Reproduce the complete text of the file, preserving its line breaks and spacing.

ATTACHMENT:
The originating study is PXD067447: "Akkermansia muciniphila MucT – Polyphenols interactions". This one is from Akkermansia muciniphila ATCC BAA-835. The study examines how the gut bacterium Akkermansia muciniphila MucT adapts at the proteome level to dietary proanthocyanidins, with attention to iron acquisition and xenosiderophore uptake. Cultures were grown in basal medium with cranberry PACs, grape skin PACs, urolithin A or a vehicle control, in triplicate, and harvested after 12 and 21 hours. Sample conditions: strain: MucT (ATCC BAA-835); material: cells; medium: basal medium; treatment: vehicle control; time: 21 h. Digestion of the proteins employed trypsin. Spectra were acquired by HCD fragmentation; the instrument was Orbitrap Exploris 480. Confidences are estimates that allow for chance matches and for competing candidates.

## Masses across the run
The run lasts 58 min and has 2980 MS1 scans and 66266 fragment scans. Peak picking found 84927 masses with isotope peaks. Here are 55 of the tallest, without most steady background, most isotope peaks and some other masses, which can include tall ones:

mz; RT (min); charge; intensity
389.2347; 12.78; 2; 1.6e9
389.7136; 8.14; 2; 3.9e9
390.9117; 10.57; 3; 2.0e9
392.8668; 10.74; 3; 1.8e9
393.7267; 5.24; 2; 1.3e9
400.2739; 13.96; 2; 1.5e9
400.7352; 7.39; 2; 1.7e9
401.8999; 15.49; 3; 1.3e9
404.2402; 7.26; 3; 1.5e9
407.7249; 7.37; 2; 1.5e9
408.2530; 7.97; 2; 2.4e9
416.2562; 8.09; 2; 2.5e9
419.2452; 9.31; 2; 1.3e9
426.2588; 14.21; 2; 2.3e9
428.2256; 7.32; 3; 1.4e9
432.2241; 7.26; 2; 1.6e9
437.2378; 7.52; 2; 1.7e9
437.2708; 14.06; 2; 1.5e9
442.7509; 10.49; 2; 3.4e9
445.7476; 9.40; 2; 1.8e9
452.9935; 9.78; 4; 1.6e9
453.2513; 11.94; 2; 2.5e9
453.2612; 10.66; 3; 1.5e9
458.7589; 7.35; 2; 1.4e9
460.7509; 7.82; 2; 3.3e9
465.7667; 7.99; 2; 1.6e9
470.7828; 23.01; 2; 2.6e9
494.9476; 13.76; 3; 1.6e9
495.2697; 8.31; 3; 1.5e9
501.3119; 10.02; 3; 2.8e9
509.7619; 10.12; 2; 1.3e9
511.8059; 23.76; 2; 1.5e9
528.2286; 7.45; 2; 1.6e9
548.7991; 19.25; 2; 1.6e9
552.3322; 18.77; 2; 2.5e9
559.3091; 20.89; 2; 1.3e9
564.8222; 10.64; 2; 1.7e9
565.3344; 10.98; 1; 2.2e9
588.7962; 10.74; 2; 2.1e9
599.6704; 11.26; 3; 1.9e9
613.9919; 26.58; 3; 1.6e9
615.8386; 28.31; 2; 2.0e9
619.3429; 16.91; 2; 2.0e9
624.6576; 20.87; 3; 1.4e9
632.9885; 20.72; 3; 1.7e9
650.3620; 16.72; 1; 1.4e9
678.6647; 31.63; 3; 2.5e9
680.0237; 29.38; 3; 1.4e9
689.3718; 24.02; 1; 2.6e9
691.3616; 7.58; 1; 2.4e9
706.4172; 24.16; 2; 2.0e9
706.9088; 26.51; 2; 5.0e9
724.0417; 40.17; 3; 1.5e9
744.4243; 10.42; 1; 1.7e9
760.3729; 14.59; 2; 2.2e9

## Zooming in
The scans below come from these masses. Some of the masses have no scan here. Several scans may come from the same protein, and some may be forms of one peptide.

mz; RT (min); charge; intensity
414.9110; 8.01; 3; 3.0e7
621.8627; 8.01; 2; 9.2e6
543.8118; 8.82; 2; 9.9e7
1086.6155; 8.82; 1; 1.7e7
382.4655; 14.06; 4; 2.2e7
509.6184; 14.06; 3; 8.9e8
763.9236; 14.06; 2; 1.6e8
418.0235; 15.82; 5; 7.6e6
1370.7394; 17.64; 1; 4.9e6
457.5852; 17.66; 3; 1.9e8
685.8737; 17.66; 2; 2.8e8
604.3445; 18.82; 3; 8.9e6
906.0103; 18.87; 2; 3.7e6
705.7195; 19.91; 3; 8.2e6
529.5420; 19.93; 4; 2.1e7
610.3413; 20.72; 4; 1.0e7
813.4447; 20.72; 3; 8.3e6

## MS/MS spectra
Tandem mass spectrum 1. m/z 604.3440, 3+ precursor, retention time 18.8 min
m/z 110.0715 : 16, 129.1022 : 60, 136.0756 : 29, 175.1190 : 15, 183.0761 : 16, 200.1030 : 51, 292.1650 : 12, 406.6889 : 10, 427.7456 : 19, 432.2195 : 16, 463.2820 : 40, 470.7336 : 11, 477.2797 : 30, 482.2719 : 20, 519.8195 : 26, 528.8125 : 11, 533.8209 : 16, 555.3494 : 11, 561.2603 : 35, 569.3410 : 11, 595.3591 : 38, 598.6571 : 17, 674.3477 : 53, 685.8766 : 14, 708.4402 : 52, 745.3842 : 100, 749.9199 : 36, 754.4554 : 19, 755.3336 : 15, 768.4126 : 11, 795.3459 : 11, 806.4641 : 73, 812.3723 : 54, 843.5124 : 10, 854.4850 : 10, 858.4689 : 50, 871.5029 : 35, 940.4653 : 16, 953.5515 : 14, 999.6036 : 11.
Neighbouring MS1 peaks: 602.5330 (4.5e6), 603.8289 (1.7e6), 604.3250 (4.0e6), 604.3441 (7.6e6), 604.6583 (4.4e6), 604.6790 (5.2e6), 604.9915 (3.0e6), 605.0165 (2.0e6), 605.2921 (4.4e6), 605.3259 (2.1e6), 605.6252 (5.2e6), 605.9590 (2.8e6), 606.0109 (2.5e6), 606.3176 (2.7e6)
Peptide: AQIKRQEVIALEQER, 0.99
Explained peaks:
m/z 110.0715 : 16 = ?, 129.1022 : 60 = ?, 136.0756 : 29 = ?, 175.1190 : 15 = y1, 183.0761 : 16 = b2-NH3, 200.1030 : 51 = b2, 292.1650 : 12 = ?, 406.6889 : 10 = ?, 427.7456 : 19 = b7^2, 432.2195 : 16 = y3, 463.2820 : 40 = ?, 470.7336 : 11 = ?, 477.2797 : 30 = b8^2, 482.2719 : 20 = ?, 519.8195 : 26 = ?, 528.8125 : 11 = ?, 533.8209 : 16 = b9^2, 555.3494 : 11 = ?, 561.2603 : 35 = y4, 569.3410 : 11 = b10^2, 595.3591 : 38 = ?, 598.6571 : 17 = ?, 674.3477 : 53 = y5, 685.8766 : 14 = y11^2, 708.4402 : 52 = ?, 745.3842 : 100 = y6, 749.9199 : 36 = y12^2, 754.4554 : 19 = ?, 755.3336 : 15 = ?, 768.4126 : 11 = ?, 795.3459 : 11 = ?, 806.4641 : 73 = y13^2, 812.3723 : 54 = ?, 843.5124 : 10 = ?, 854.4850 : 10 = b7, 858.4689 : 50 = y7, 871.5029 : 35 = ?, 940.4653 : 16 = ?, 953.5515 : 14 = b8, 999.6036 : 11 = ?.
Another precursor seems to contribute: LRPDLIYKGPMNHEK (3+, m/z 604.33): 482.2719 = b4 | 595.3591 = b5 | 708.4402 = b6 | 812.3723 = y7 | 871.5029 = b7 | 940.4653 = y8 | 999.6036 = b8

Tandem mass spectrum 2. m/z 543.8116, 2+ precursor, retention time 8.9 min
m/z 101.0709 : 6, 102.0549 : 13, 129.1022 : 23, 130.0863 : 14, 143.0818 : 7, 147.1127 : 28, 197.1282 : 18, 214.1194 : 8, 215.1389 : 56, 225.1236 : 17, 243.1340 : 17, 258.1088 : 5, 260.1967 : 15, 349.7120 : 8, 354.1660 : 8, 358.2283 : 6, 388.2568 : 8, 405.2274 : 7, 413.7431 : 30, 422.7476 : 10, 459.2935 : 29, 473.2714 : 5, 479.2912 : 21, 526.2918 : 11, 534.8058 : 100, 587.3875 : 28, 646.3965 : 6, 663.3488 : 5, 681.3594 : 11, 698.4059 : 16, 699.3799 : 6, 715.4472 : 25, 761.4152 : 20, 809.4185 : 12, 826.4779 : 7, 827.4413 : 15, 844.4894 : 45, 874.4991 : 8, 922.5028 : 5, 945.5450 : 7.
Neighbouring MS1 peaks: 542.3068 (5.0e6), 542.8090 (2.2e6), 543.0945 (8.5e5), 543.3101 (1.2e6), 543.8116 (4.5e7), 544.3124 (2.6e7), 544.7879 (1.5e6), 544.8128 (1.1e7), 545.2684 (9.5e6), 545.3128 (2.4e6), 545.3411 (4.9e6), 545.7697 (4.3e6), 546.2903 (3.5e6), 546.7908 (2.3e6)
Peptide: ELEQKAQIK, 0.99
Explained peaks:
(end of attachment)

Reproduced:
The originating study is PXD067447: "Akkermansia muciniphila MucT – Polyphenols interactions". This one is from Akkermansia muciniphila ATCC BAA-835. The study examines how the gut bacterium Akkermansia muciniphila MucT adapts at the proteome level to dietary proanthocyanidins, with attention to iron acquisition and xenosiderophore uptake. Cultures were grown in basal medium with cranberry PACs, grape skin PACs, urolithin A or a vehicle control, in triplicate, and harvested after 12 and 21 hours. Sample conditions: strain: MucT (ATCC BAA-835); material: cells; medium: basal medium; treatment: vehicle control; time: 21 h. Digestion of the proteins employed trypsin. Spectra were acquired by HCD fragmentation; the instrument was Orbitrap Exploris 480. Confidences are estimates that allow for chance matches and for competing candidates.

## Masses across the run
The run lasts 58 min and has 2980 MS1 scans and 66266 fragment scans. Peak picking found 84927 masses with isotope peaks. Here are 55 of the tallest, without most steady background, most isotope peaks and some other masses, which can include tall ones:

mz; RT (min); charge; intensity
389.2347; 12.78; 2; 1.6e9
389.7136; 8.14; 2; 3.9e9
390.9117; 10.57; 3; 2.0e9
392.8668; 10.74; 3; 1.8e9
393.7267; 5.24; 2; 1.3e9
400.2739; 13.96; 2; 1.5e9
400.7352; 7.39; 2; 1.7e9
401.8999; 15.49; 3; 1.3e9
404.2402; 7.26; 3; 1.5e9
407.7249; 7.37; 2; 1.5e9
408.2530; 7.97; 2; 2.4e9
416.2562; 8.09; 2; 2.5e9
419.2452; 9.31; 2; 1.3e9
426.2588; 14.21; 2; 2.3e9
428.2256; 7.32; 3; 1.4e9
432.2241; 7.26; 2; 1.6e9
437.2378; 7.52; 2; 1.7e9
437.2708; 14.06; 2; 1.5e9
442.7509; 10.49; 2; 3.4e9
445.7476; 9.40; 2; 1.8e9
452.9935; 9.78; 4; 1.6e9
453.2513; 11.94; 2; 2.5e9
453.2612; 10.66; 3; 1.5e9
458.7589; 7.35; 2; 1.4e9
460.7509; 7.82; 2; 3.3e9
465.7667; 7.99; 2; 1.6e9
470.7828; 23.01; 2; 2.6e9
494.9476; 13.76; 3; 1.6e9
495.2697; 8.31; 3; 1.5e9
501.3119; 10.02; 3; 2.8e9
509.7619; 10.12; 2; 1.3e9
511.8059; 23.76; 2; 1.5e9
528.2286; 7.45; 2; 1.6e9
548.7991; 19.25; 2; 1.6e9
552.3322; 18.77; 2; 2.5e9
559.3091; 20.89; 2; 1.3e9
564.8222; 10.64; 2; 1.7e9
565.3344; 10.98; 1; 2.2e9
588.7962; 10.74; 2; 2.1e9
599.6704; 11.26; 3; 1.9e9
613.9919; 26.58; 3; 1.6e9
615.8386; 28.31; 2; 2.0e9
619.3429; 16.91; 2; 2.0e9
624.6576; 20.87; 3; 1.4e9
632.9885; 20.72; 3; 1.7e9
650.3620; 16.72; 1; 1.4e9
678.6647; 31.63; 3; 2.5e9
680.0237; 29.38; 3; 1.4e9
689.3718; 24.02; 1; 2.6e9
691.3616; 7.58; 1; 2.4e9
706.4172; 24.16; 2; 2.0e9
706.9088; 26.51; 2; 5.0e9
724.0417; 40.17; 3; 1.5e9
744.4243; 10.42; 1; 1.7e9
760.3729; 14.59; 2; 2.2e9

## Zooming in
The scans below come from these masses. Some of the masses have no scan here. Several scans may come from the same protein, and some may be forms of one peptide.

mz; RT (min); charge; intensity
414.9110; 8.01; 3; 3.0e7
621.8627; 8.01; 2; 9.2e6
543.8118; 8.82; 2; 9.9e7
1086.6155; 8.82; 1; 1.7e7
382.4655; 14.06; 4; 2.2e7
509.6184; 14.06; 3; 8.9e8
763.9236; 14.06; 2; 1.6e8
418.0235; 15.82; 5; 7.6e6
1370.7394; 17.64; 1; 4.9e6
457.5852; 17.66; 3; 1.9e8
685.8737; 17.66; 2; 2.8e8
604.3445; 18.82; 3; 8.9e6
906.0103; 18.87; 2; 3.7e6
705.7195; 19.91; 3; 8.2e6
529.5420; 19.93; 4; 2.1e7
610.3413; 20.72; 4; 1.0e7
813.4447; 20.72; 3; 8.3e6

## MS/MS spectra
Tandem mass spectrum 1. m/z 604.3440, 3+ precursor, retention time 18.8 min
m/z 110.0715 : 16, 129.1022 : 60, 136.0756 : 29, 175.1190 : 15, 183.0761 : 16, 200.1030 : 51, 292.1650 : 12, 406.6889 : 10, 427.7456 : 19, 432.2195 : 16, 463.2820 : 40, 470.7336 : 11, 477.2797 : 30, 482.2719 : 20, 519.8195 : 26, 528.8125 : 11, 533.8209 : 16, 555.3494 : 11, 561.2603 : 35, 569.3410 : 11, 595.3591 : 38, 598.6571 : 17, 674.3477 : 53, 685.8766 : 14, 708.4402 : 52, 745.3842 : 100, 749.9199 : 36, 754.4554 : 19, 755.3336 : 15, 768.4126 : 11, 795.3459 : 11, 806.4641 : 73, 812.3723 : 54, 843.5124 : 10, 854.4850 : 10, 858.4689 : 50, 871.5029 : 35, 940.4653 : 16, 953.5515 : 14, 999.6036 : 11.
Neighbouring MS1 peaks: 602.5330 (4.5e6), 603.8289 (1.7e6), 604.3250 (4.0e6), 604.3441 (7.6e6), 604.6583 (4.4e6), 604.6790 (5.2e6), 604.9915 (3.0e6), 605.0165 (2.0e6), 605.2921 (4.4e6), 605.3259 (2.1e6), 605.6252 (5.2e6), 605.9590 (2.8e6), 606.0109 (2.5e6), 606.3176 (2.7e6)
Peptide: AQIKRQEVIALEQER, 0.99
Explained peaks:
m/z 110.0715 : 16 = ?, 129.1022 : 60 = ?, 136.0756 : 29 = ?, 175.1190 : 15 = y1, 183.0761 : 16 = b2-NH3, 200.1030 : 51 = b2, 292.1650 : 12 = ?, 406.6889 : 10 = ?, 427.7456 : 19 = b7^2, 432.2195 : 16 = y3, 463.2820 : 40 = ?, 470.7336 : 11 = ?, 477.2797 : 30 = b8^2, 482.2719 : 20 = ?, 519.8195 : 26 = ?, 528.8125 : 11 = ?, 533.8209 : 16 = b9^2, 555.3494 : 11 = ?, 561.2603 : 35 = y4, 569.3410 : 11 = b10^2, 595.3591 : 38 = ?, 598.6571 : 17 = ?, 674.3477 : 53 = y5, 685.8766 : 14 = y11^2, 708.4402 : 52 = ?, 745.3842 : 100 = y6, 749.9199 : 36 = y12^2, 754.4554 : 19 = ?, 755.3336 : 15 = ?, 768.4126 : 11 = ?, 795.3459 : 11 = ?, 806.4641 : 73 = y13^2, 812.3723 : 54 = ?, 843.5124 : 10 = ?, 854.4850 : 10 = b7, 858.4689 : 50 = y7, 871.5029 : 35 = ?, 940.4653 : 16 = ?, 953.5515 : 14 = b8, 999.6036 : 11 = ?.
Another precursor seems to contribute: LRPDLIYKGPMNHEK (3+, m/z 604.33): 482.2719 = b4 | 595.3591 = b5 | 708.4402 = b6 | 812.3723 = y7 | 871.5029 = b7 | 940.4653 = y8 | 999.6036 = b8

Tandem mass spectrum 2. m/z 543.8116, 2+ precursor, retention time 8.9 min
m/z 101.0709 : 6, 102.0549 : 13, 129.1022 : 23, 130.0863 : 14, 143.0818 : 7, 147.1127 : 28, 197.1282 : 18, 214.1194 : 8, 215.1389 : 56, 225.1236 : 17, 243.1340 : 17, 258.1088 : 5, 260.1967 : 15, 349.7120 : 8, 354.1660 : 8, 358.2283 : 6, 388.2568 : 8, 405.2274 : 7, 413.7431 : 30, 422.7476 : 10, 459.2935 : 29, 473.2714 : 5, 479.2912 : 21, 526.2918 : 11, 534.8058 : 100, 587.3875 : 28, 646.3965 : 6, 663.3488 : 5, 681.3594 : 11, 698.4059 : 16, 699.3799 : 6, 715.4472 : 25, 761.4152 : 20, 809.4185 : 12, 826.4779 : 7, 827.4413 : 15, 844.4894 : 45, 874.4991 : 8, 922.5028 : 5, 945.5450 : 7.
Neighbouring MS1 peaks: 542.3068 (5.0e6), 542.8090 (2.2e6), 543.0945 (8.5e5), 543.3101 (1.2e6), 543.8116 (4.5e7), 544.3124 (2.6e7), 544.7879 (1.5e6), 544.8128 (1.1e7), 545.2684 (9.5e6), 545.3128 (2.4e6), 545.3411 (4.9e6), 545.7697 (4.3e6), 546.2903 (3.5e6), 546.7908 (2.3e6)
Peptide: ELEQKAQIK, 0.99
Explained peaks: